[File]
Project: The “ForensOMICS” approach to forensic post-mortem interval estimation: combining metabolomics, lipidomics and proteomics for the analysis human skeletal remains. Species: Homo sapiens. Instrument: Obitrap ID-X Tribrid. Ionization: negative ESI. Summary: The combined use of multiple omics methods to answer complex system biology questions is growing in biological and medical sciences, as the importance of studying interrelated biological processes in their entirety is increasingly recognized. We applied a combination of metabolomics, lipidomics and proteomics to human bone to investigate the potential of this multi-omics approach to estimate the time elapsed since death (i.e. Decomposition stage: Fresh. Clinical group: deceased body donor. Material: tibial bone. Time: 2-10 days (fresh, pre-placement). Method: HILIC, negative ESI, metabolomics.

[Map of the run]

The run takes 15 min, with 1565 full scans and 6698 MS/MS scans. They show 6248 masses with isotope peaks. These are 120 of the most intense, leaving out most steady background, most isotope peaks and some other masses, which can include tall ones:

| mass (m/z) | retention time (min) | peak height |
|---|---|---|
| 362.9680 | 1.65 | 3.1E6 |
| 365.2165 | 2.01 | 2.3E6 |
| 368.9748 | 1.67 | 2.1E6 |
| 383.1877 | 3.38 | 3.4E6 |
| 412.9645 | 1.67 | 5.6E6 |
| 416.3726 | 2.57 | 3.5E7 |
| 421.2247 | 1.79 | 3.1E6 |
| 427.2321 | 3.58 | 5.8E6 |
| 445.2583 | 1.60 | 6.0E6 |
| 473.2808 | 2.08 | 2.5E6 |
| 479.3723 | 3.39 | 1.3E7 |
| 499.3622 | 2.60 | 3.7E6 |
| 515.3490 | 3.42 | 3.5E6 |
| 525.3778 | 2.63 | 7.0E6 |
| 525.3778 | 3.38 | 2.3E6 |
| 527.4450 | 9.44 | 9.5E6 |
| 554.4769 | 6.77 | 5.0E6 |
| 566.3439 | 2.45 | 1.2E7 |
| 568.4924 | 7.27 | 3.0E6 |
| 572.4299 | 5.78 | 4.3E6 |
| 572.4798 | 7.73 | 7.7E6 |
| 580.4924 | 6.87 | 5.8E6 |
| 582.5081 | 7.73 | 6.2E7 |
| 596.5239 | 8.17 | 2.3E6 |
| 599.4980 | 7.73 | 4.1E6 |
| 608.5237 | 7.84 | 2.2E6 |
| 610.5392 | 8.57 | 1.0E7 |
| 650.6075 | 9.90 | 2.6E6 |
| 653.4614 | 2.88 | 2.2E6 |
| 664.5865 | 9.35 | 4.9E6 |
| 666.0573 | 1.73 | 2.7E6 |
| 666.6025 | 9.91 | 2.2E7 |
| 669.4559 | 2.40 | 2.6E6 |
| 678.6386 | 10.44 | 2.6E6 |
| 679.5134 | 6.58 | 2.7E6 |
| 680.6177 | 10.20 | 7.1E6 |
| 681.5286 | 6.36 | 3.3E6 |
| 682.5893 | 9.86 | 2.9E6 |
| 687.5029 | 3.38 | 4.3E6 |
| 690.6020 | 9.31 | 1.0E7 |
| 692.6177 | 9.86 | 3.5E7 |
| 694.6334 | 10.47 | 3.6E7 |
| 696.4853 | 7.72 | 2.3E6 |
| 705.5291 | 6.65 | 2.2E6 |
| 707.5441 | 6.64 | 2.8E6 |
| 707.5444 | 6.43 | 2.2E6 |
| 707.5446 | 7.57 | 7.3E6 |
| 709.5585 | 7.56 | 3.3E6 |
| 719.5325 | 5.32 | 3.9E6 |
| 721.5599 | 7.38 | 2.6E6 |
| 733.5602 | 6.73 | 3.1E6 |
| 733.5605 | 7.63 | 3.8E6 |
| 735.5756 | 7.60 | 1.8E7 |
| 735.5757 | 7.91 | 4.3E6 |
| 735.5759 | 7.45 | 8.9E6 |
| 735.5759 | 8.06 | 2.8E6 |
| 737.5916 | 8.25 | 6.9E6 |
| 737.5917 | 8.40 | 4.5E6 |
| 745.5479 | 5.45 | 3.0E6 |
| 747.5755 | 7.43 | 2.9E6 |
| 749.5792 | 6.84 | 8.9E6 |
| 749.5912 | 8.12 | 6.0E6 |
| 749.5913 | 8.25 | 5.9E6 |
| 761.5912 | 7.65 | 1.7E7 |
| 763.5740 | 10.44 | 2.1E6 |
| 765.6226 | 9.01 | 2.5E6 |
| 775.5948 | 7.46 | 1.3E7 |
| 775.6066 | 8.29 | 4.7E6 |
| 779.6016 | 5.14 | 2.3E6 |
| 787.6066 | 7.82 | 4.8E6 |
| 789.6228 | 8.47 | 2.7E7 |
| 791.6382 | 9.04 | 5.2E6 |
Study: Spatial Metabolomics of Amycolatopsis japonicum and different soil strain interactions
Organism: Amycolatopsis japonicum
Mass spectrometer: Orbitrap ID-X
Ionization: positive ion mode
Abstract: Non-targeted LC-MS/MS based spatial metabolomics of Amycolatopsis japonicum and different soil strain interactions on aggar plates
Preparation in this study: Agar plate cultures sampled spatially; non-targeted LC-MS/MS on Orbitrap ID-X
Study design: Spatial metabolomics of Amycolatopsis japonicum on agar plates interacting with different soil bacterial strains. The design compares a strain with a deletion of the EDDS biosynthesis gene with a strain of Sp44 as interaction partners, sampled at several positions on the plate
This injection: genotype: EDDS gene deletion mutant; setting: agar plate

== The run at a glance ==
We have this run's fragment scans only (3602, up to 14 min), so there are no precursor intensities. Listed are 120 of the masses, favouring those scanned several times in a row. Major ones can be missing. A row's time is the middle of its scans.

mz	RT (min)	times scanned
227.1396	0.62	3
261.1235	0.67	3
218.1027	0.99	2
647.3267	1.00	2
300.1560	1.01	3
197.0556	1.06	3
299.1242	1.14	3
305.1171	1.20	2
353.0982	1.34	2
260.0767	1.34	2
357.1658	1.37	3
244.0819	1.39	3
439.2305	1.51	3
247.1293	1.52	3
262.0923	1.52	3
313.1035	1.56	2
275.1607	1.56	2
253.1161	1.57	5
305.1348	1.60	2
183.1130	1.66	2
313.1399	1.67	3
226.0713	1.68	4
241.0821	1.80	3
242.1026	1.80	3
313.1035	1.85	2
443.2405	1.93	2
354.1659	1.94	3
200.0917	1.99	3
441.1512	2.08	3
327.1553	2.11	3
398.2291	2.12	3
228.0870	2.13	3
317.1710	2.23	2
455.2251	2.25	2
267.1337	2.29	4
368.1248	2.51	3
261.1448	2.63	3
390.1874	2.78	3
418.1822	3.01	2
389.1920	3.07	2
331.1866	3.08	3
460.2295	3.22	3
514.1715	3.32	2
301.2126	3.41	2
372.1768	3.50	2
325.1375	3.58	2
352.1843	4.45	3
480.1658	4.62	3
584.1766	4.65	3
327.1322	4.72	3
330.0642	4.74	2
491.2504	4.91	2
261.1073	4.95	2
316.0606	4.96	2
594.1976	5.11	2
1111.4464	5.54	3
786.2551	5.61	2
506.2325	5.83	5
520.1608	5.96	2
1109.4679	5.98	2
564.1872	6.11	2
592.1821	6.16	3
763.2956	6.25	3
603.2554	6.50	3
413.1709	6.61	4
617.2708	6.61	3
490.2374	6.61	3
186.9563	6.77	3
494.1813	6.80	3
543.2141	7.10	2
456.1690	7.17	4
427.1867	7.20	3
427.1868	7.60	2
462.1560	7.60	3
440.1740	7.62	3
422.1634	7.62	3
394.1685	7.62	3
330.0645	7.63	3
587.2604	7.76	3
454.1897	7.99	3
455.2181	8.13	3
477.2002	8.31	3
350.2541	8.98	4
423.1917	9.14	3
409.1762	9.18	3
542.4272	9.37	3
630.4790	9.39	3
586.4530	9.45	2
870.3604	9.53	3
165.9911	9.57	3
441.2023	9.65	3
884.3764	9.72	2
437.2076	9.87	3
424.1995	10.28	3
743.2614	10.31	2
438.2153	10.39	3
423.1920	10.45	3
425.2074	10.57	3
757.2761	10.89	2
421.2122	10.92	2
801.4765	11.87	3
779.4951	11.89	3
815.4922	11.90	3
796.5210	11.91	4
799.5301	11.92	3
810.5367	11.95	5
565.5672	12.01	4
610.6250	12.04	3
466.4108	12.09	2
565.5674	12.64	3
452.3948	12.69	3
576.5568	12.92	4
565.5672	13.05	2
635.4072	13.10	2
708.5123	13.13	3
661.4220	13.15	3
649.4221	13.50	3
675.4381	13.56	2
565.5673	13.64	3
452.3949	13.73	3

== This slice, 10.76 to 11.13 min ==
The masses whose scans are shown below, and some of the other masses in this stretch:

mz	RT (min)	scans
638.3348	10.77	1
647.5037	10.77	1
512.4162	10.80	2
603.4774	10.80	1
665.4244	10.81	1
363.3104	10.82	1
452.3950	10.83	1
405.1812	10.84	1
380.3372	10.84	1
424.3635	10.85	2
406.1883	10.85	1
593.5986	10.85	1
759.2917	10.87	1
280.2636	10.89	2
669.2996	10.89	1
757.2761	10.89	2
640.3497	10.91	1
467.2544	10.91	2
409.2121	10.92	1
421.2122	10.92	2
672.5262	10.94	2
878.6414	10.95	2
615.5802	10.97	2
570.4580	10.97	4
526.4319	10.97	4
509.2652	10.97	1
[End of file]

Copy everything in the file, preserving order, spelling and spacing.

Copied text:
Project: The “ForensOMICS” approach to forensic post-mortem interval estimation: combining metabolomics, lipidomics and proteomics for the analysis human skeletal remains. Species: Homo sapiens. Instrument: Obitrap ID-X Tribrid. Ionization: negative ESI. Summary: The combined use of multiple omics methods to answer complex system biology questions is growing in biological and medical sciences, as the importance of studying interrelated biological processes in their entirety is increasingly recognized. We applied a combination of metabolomics, lipidomics and proteomics to human bone to investigate the potential of this multi-omics approach to estimate the time elapsed since death (i.e. Decomposition stage: Fresh. Clinical group: deceased body donor. Material: tibial bone. Time: 2-10 days (fresh, pre-placement). Method: HILIC, negative ESI, metabolomics.

[Map of the run]

The run takes 15 min, with 1565 full scans and 6698 MS/MS scans. They show 6248 masses with isotope peaks. These are 120 of the most intense, leaving out most steady background, most isotope peaks and some other masses, which can include tall ones:

| mass (m/z) | retention time (min) | peak height |
|---|---|---|
| 362.9680 | 1.65 | 3.1E6 |
| 365.2165 | 2.01 | 2.3E6 |
| 368.9748 | 1.67 | 2.1E6 |
| 383.1877 | 3.38 | 3.4E6 |
| 412.9645 | 1.67 | 5.6E6 |
| 416.3726 | 2.57 | 3.5E7 |
| 421.2247 | 1.79 | 3.1E6 |
| 427.2321 | 3.58 | 5.8E6 |
| 445.2583 | 1.60 | 6.0E6 |
| 473.2808 | 2.08 | 2.5E6 |
| 479.3723 | 3.39 | 1.3E7 |
| 499.3622 | 2.60 | 3.7E6 |
| 515.3490 | 3.42 | 3.5E6 |
| 525.3778 | 2.63 | 7.0E6 |
| 525.3778 | 3.38 | 2.3E6 |
| 527.4450 | 9.44 | 9.5E6 |
| 554.4769 | 6.77 | 5.0E6 |
| 566.3439 | 2.45 | 1.2E7 |
| 568.4924 | 7.27 | 3.0E6 |
| 572.4299 | 5.78 | 4.3E6 |
| 572.4798 | 7.73 | 7.7E6 |
| 580.4924 | 6.87 | 5.8E6 |
| 582.5081 | 7.73 | 6.2E7 |
| 596.5239 | 8.17 | 2.3E6 |
| 599.4980 | 7.73 | 4.1E6 |
| 608.5237 | 7.84 | 2.2E6 |
| 610.5392 | 8.57 | 1.0E7 |
| 650.6075 | 9.90 | 2.6E6 |
| 653.4614 | 2.88 | 2.2E6 |
| 664.5865 | 9.35 | 4.9E6 |
| 666.0573 | 1.73 | 2.7E6 |
| 666.6025 | 9.91 | 2.2E7 |
| 669.4559 | 2.40 | 2.6E6 |
| 678.6386 | 10.44 | 2.6E6 |
| 679.5134 | 6.58 | 2.7E6 |
| 680.6177 | 10.20 | 7.1E6 |
| 681.5286 | 6.36 | 3.3E6 |
| 682.5893 | 9.86 | 2.9E6 |
| 687.5029 | 3.38 | 4.3E6 |
| 690.6020 | 9.31 | 1.0E7 |
| 692.6177 | 9.86 | 3.5E7 |
| 694.6334 | 10.47 | 3.6E7 |
| 696.4853 | 7.72 | 2.3E6 |
| 705.5291 | 6.65 | 2.2E6 |
| 707.5441 | 6.64 | 2.8E6 |
| 707.5444 | 6.43 | 2.2E6 |
| 707.5446 | 7.57 | 7.3E6 |
| 709.5585 | 7.56 | 3.3E6 |
| 719.5325 | 5.32 | 3.9E6 |
| 721.5599 | 7.38 | 2.6E6 |
| 733.5602 | 6.73 | 3.1E6 |
| 733.5605 | 7.63 | 3.8E6 |
| 735.5756 | 7.60 | 1.8E7 |
| 735.5757 | 7.91 | 4.3E6 |
| 735.5759 | 7.45 | 8.9E6 |
| 735.5759 | 8.06 | 2.8E6 |
| 737.5916 | 8.25 | 6.9E6 |
| 737.5917 | 8.40 | 4.5E6 |
| 745.5479 | 5.45 | 3.0E6 |
| 747.5755 | 7.43 | 2.9E6 |
| 749.5792 | 6.84 | 8.9E6 |
| 749.5912 | 8.12 | 6.0E6 |
| 749.5913 | 8.25 | 5.9E6 |
| 761.5912 | 7.65 | 1.7E7 |
| 763.5740 | 10.44 | 2.1E6 |
| 765.6226 | 9.01 | 2.5E6 |
| 775.5948 | 7.46 | 1.3E7 |
| 775.6066 | 8.29 | 4.7E6 |
| 779.6016 | 5.14 | 2.3E6 |
| 787.6066 | 7.82 | 4.8E6 |
| 789.6228 | 8.47 | 2.7E7 |
| 791.6382 | 9.04 | 5.2E6 |
Study: Spatial Metabolomics of Amycolatopsis japonicum and different soil strain interactions
Organism: Amycolatopsis japonicum
Mass spectrometer: Orbitrap ID-X
Ionization: positive ion mode
Abstract: Non-targeted LC-MS/MS based spatial metabolomics of Amycolatopsis japonicum and different soil strain interactions on aggar plates
Preparation in this study: Agar plate cultures sampled spatially; non-targeted LC-MS/MS on Orbitrap ID-X
Study design: Spatial metabolomics of Amycolatopsis japonicum on agar plates interacting with different soil bacterial strains. The design compares a strain with a deletion of the EDDS biosynthesis gene with a strain of Sp44 as interaction partners, sampled at several positions on the plate
This injection: genotype: EDDS gene deletion mutant; setting: agar plate

== The run at a glance ==
We have this run's fragment scans only (3602, up to 14 min), so there are no precursor intensities. Listed are 120 of the masses, favouring those scanned several times in a row. Major ones can be missing. A row's time is the middle of its scans.

mz	RT (min)	times scanned
227.1396	0.62	3
261.1235	0.67	3
218.1027	0.99	2
647.3267	1.00	2
300.1560	1.01	3
197.0556	1.06	3
299.1242	1.14	3
305.1171	1.20	2
353.0982	1.34	2
260.0767	1.34	2
357.1658	1.37	3
244.0819	1.39	3
439.2305	1.51	3
247.1293	1.52	3
262.0923	1.52	3
313.1035	1.56	2
275.1607	1.56	2
253.1161	1.57	5
305.1348	1.60	2
183.1130	1.66	2
313.1399	1.67	3
226.0713	1.68	4
241.0821	1.80	3
242.1026	1.80	3
313.1035	1.85	2
443.2405	1.93	2
354.1659	1.94	3
200.0917	1.99	3
441.1512	2.08	3
327.1553	2.11	3
398.2291	2.12	3
228.0870	2.13	3
317.1710	2.23	2
455.2251	2.25	2
267.1337	2.29	4
368.1248	2.51	3
261.1448	2.63	3
390.1874	2.78	3
418.1822	3.01	2
389.1920	3.07	2
331.1866	3.08	3
460.2295	3.22	3
514.1715	3.32	2
301.2126	3.41	2
372.1768	3.50	2
325.1375	3.58	2
352.1843	4.45	3
480.1658	4.62	3
584.1766	4.65	3
327.1322	4.72	3
330.0642	4.74	2
491.2504	4.91	2
261.1073	4.95	2
316.0606	4.96	2
594.1976	5.11	2
1111.4464	5.54	3
786.2551	5.61	2
506.2325	5.83	5
520.1608	5.96	2
1109.4679	5.98	2
564.1872	6.11	2
592.1821	6.16	3
763.2956	6.25	3
603.2554	6.50	3
413.1709	6.61	4
617.2708	6.61	3
490.2374	6.61	3
186.9563	6.77	3
494.1813	6.80	3
543.2141	7.10	2
456.1690	7.17	4
427.1867	7.20	3
427.1868	7.60	2
462.1560	7.60	3
440.1740	7.62	3
422.1634	7.62	3
394.1685	7.62	3
330.0645	7.63	3
587.2604	7.76	3
454.1897	7.99	3
455.2181	8.13	3
477.2002	8.31	3
350.2541	8.98	4
423.1917	9.14	3
409.1762	9.18	3
542.4272	9.37	3
630.4790	9.39	3
586.4530	9.45	2
870.3604	9.53	3
165.9911	9.57	3
441.2023	9.65	3
884.3764	9.72	2
437.2076	9.87	3
424.1995	10.28	3
743.2614	10.31	2
438.2153	10.39	3
423.1920	10.45	3
425.2074	10.57	3
757.2761	10.89	2
421.2122	10.92	2
801.4765	11.87	3
779.4951	11.89	3
815.4922	11.90	3
796.5210	11.91	4
799.5301	11.92	3
810.5367	11.95	5
565.5672	12.01	4
610.6250	12.04	3
466.4108	12.09	2
565.5674	12.64	3
452.3948	12.69	3
576.5568	12.92	4
565.5672	13.05	2
635.4072	13.10	2
708.5123	13.13	3
661.4220	13.15	3
649.4221	13.50	3
675.4381	13.56	2
565.5673	13.64	3
452.3949	13.73	3

== This slice, 10.76 to 11.13 min ==
The masses whose scans are shown below, and some of the other masses in this stretch:

mz	RT (min)	scans
638.3348	10.77	1
647.5037	10.77	1
512.4162	10.80	2
603.4774	10.80	1
665.4244	10.81	1
363.3104	10.82	1
452.3950	10.83	1
405.1812	10.84	1
380.3372	10.84	1
424.3635	10.85	2
406.1883	10.85	1
593.5986	10.85	1
759.2917	10.87	1
280.2636	10.89	2
669.2996	10.89	1
757.2761	10.89	2
640.3497	10.91	1
467.2544	10.91	2
409.2121	10.92	1
421.2122	10.92	2
672.5262	10.94	2
878.6414	10.95	2
615.5802	10.97	2
570.4580	10.97	4
526.4319	10.97	4
509.2652	10.97	1